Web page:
Monday, May 19, 2014


I did a short radio interview today about the Flannery O'Connor art exhibit we're pulling together called "The Meanest of Them Sparkled."  (The show won't debut until June 28, 2914, reception 6 to 10 pm at Thunder-Sky, Inc.; the radio interview comes out in July on WVXU.)
Last night I started jotting down reasons why we want to do a show featuring Flannery's work, and basically it's because I love her and everything she stands for, and by "everything she stands for" I guess I mean her strangeness, her devotion to her religion, her curt, sardonic authorial voice, her mean-spirited yet somehow life-giving sense of grace -- just her, as a figment of my imagination as well as a figure in literature that never really has been replicated.  She was a devout Catholic in the Bible-belt south; she was a person with a disability staring death straight in face and making serious jokes at her typewriter daily.  She raised peacocks. 
All of that seems to dictate some kind of respect that would eventually end up transforming into tribute. 
I'm reminded Raymond's strangeness too, of his devotion to his way of seeing the world, of his serious jokes in the face of absurdity and desolation.  (Read through some of the captions he installed on his drawings, and you'll see what I mean: 
Her writing has the crystal clarity of a how-to guide merged with the slam-dunk poetry of someone who does not ever mess around.  Her metaphors and similes and other devices aren't devices or tricks as much as necessary portals.  And when she writes about evil she does it with a sense of both dread and the capacity to know what evils feels and tastes like.  The Misfit in "A Good Man Is Hard to Find" is a fine example.  He's all black-hatted, sun-burnt sinew and bone, but also jovial, even respectful, in a snaky, sweet manner that's disgusting and seductive simultaneously.  And the counterpoint to The Misfit's evil, the Grandmother, is a fluttering dimwit who somehow in the end rises up from her own ashes to show us what "good" truly is. There are moments in "A Good Man Is Hard to Find" that are hilarious and there are moments that are horrifying, and all those moments often intermingle into art that goes beyond being art, into a realm of faith or philosophy or whatever, without losing a sense of groundedness, of precision based on the need to make something live beyond what it is.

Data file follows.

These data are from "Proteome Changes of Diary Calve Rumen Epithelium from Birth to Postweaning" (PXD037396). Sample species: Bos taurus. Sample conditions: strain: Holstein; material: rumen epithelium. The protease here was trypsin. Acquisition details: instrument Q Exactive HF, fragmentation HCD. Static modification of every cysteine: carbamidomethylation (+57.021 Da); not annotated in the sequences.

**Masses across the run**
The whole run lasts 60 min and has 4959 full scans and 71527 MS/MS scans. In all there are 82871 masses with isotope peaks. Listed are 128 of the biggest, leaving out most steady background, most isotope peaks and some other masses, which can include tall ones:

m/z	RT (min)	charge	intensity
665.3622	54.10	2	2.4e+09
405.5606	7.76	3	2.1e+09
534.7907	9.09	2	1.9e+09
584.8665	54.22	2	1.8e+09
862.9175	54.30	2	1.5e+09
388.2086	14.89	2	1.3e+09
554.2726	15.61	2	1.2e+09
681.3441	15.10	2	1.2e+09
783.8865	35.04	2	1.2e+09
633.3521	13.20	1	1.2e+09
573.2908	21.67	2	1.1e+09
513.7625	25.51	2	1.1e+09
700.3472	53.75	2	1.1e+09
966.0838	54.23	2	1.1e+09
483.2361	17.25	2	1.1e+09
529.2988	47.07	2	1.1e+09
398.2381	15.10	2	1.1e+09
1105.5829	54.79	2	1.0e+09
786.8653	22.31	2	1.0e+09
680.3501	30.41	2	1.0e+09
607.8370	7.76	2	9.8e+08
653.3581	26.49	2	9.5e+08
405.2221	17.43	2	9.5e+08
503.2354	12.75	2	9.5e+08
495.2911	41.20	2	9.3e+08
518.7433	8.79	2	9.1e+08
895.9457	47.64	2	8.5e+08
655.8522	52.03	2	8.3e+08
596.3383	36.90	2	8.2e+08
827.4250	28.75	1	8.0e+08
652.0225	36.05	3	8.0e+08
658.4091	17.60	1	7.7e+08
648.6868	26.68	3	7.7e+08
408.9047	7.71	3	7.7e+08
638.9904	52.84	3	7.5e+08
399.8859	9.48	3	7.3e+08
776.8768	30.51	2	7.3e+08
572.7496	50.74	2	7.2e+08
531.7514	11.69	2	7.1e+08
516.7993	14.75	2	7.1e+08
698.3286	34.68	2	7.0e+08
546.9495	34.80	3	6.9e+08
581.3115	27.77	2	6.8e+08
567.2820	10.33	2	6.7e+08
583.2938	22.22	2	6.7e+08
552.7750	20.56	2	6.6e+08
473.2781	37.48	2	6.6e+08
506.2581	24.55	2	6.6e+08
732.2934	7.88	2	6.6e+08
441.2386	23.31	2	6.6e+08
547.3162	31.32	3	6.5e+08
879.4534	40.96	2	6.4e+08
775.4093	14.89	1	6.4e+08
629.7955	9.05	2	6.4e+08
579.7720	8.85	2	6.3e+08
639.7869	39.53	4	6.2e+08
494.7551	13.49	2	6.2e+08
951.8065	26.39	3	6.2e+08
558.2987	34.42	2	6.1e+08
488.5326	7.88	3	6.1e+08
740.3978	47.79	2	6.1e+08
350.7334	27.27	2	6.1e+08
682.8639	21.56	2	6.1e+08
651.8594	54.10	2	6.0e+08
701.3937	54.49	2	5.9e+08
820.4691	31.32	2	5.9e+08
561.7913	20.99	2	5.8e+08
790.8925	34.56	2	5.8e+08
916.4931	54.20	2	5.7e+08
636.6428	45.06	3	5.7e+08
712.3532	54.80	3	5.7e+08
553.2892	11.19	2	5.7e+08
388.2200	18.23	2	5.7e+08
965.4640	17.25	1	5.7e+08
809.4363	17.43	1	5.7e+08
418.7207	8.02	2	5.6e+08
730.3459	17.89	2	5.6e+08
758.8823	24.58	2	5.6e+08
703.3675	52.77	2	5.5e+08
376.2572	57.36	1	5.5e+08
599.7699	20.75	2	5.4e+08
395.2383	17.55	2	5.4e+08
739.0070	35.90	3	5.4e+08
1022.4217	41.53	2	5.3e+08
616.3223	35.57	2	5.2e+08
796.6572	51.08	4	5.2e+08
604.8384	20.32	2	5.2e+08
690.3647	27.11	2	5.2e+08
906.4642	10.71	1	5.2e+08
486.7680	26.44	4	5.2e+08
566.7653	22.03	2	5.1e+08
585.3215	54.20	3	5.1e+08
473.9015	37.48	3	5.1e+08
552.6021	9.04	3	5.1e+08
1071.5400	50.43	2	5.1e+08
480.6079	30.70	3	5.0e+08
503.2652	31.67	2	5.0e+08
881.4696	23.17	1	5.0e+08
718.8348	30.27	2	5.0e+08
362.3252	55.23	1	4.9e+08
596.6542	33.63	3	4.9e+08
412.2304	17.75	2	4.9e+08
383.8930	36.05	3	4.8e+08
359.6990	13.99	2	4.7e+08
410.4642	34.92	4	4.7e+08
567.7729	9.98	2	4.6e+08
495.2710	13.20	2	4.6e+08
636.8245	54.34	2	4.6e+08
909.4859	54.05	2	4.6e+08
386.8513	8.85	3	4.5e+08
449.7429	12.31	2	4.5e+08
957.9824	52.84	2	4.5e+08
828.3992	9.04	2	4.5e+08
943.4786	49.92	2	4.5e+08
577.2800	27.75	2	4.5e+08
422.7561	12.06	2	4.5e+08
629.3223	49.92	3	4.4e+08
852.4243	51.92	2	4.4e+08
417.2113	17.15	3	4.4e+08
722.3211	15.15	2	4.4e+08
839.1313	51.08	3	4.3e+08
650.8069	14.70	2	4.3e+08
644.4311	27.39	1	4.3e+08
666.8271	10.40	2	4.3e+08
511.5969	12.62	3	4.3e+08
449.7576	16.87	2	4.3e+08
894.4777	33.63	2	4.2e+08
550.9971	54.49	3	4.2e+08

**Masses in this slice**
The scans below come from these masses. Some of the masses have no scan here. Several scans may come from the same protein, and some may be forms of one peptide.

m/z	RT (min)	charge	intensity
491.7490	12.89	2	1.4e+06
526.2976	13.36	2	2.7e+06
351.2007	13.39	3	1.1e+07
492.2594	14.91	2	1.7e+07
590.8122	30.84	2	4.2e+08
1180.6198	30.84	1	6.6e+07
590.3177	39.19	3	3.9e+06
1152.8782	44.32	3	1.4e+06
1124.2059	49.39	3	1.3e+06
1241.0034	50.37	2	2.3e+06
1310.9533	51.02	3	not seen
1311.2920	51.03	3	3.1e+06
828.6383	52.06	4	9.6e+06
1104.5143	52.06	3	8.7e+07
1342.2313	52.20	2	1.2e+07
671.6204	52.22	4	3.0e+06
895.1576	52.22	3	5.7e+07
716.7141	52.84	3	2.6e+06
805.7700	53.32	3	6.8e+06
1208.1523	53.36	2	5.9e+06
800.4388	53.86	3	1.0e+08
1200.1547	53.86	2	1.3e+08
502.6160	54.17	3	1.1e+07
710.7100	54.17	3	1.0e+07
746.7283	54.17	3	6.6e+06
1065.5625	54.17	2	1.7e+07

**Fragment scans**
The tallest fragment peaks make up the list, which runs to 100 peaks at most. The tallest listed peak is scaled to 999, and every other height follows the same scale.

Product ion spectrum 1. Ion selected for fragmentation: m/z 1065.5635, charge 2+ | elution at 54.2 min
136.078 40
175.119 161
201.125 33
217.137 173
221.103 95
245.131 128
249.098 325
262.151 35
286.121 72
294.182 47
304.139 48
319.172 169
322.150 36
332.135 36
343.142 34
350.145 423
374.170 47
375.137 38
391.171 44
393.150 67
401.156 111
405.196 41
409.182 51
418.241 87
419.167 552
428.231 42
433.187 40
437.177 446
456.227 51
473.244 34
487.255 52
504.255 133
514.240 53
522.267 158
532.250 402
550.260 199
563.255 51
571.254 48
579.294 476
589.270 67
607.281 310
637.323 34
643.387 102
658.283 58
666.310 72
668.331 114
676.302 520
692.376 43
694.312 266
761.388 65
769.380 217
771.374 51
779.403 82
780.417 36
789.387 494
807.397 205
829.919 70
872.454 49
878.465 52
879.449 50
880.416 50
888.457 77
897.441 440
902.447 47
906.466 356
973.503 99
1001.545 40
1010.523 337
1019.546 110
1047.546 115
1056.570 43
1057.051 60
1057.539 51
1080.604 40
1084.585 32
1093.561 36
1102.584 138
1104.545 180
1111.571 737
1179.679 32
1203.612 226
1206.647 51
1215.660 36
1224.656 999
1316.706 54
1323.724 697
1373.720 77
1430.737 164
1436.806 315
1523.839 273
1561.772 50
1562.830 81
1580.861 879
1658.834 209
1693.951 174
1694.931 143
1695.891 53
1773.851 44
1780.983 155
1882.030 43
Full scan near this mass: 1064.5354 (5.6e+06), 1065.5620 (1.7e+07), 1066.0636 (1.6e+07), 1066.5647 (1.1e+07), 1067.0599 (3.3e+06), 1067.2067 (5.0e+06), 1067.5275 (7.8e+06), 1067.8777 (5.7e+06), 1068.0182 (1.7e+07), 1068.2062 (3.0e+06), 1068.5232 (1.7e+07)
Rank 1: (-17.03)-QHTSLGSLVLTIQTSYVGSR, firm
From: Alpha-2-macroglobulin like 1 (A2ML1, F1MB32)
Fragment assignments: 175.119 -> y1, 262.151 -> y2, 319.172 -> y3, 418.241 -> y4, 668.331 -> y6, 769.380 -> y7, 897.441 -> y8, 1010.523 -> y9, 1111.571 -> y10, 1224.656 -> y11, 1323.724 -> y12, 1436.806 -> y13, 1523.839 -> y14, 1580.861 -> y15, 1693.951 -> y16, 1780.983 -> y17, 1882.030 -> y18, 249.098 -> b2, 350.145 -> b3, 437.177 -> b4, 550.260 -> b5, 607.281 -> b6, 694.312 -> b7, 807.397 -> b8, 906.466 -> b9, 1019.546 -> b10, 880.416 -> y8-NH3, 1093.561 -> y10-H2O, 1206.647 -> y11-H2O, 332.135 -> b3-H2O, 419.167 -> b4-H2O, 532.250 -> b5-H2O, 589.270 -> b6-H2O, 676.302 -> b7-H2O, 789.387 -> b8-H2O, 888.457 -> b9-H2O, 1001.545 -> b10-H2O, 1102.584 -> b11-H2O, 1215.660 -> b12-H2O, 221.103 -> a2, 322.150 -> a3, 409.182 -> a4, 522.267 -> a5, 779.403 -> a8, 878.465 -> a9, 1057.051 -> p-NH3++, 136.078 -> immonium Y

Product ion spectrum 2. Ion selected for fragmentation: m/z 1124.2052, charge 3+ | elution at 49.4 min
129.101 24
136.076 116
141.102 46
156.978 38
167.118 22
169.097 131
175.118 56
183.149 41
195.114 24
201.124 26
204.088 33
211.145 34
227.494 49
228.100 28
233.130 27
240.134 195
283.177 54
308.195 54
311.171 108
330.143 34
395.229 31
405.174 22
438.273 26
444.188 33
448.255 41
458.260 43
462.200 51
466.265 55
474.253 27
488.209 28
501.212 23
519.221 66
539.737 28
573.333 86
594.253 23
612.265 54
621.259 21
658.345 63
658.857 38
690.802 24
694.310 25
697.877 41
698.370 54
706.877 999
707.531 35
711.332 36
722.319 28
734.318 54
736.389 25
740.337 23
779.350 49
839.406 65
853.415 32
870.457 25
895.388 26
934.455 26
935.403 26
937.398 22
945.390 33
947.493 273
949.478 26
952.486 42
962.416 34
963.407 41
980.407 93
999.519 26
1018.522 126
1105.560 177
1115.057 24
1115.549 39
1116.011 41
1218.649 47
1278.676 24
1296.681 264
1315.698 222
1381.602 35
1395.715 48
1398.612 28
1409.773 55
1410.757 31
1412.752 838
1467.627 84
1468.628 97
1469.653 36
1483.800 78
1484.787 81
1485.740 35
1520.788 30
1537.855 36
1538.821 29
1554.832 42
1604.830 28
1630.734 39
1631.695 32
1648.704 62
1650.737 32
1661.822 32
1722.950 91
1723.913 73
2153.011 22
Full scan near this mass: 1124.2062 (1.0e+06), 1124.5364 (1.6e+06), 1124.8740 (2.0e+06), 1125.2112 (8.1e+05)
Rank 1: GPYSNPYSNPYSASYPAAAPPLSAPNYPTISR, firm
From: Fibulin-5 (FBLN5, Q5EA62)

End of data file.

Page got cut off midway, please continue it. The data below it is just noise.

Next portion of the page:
Flannery was an outsider artist.  One of the greatest.  Spinning her tales from her porch at Andalusia Farm in Milledgeville, Georgia, putting up with her mother's stupid questions, listening to her peafowl scream across the hills, their feathered tails exploding into lush plumage and  reasons to live.
We've invited 16 really great artists to take on Flannery's universe, and to use it to inspire visions.  Cannot wait to see the results.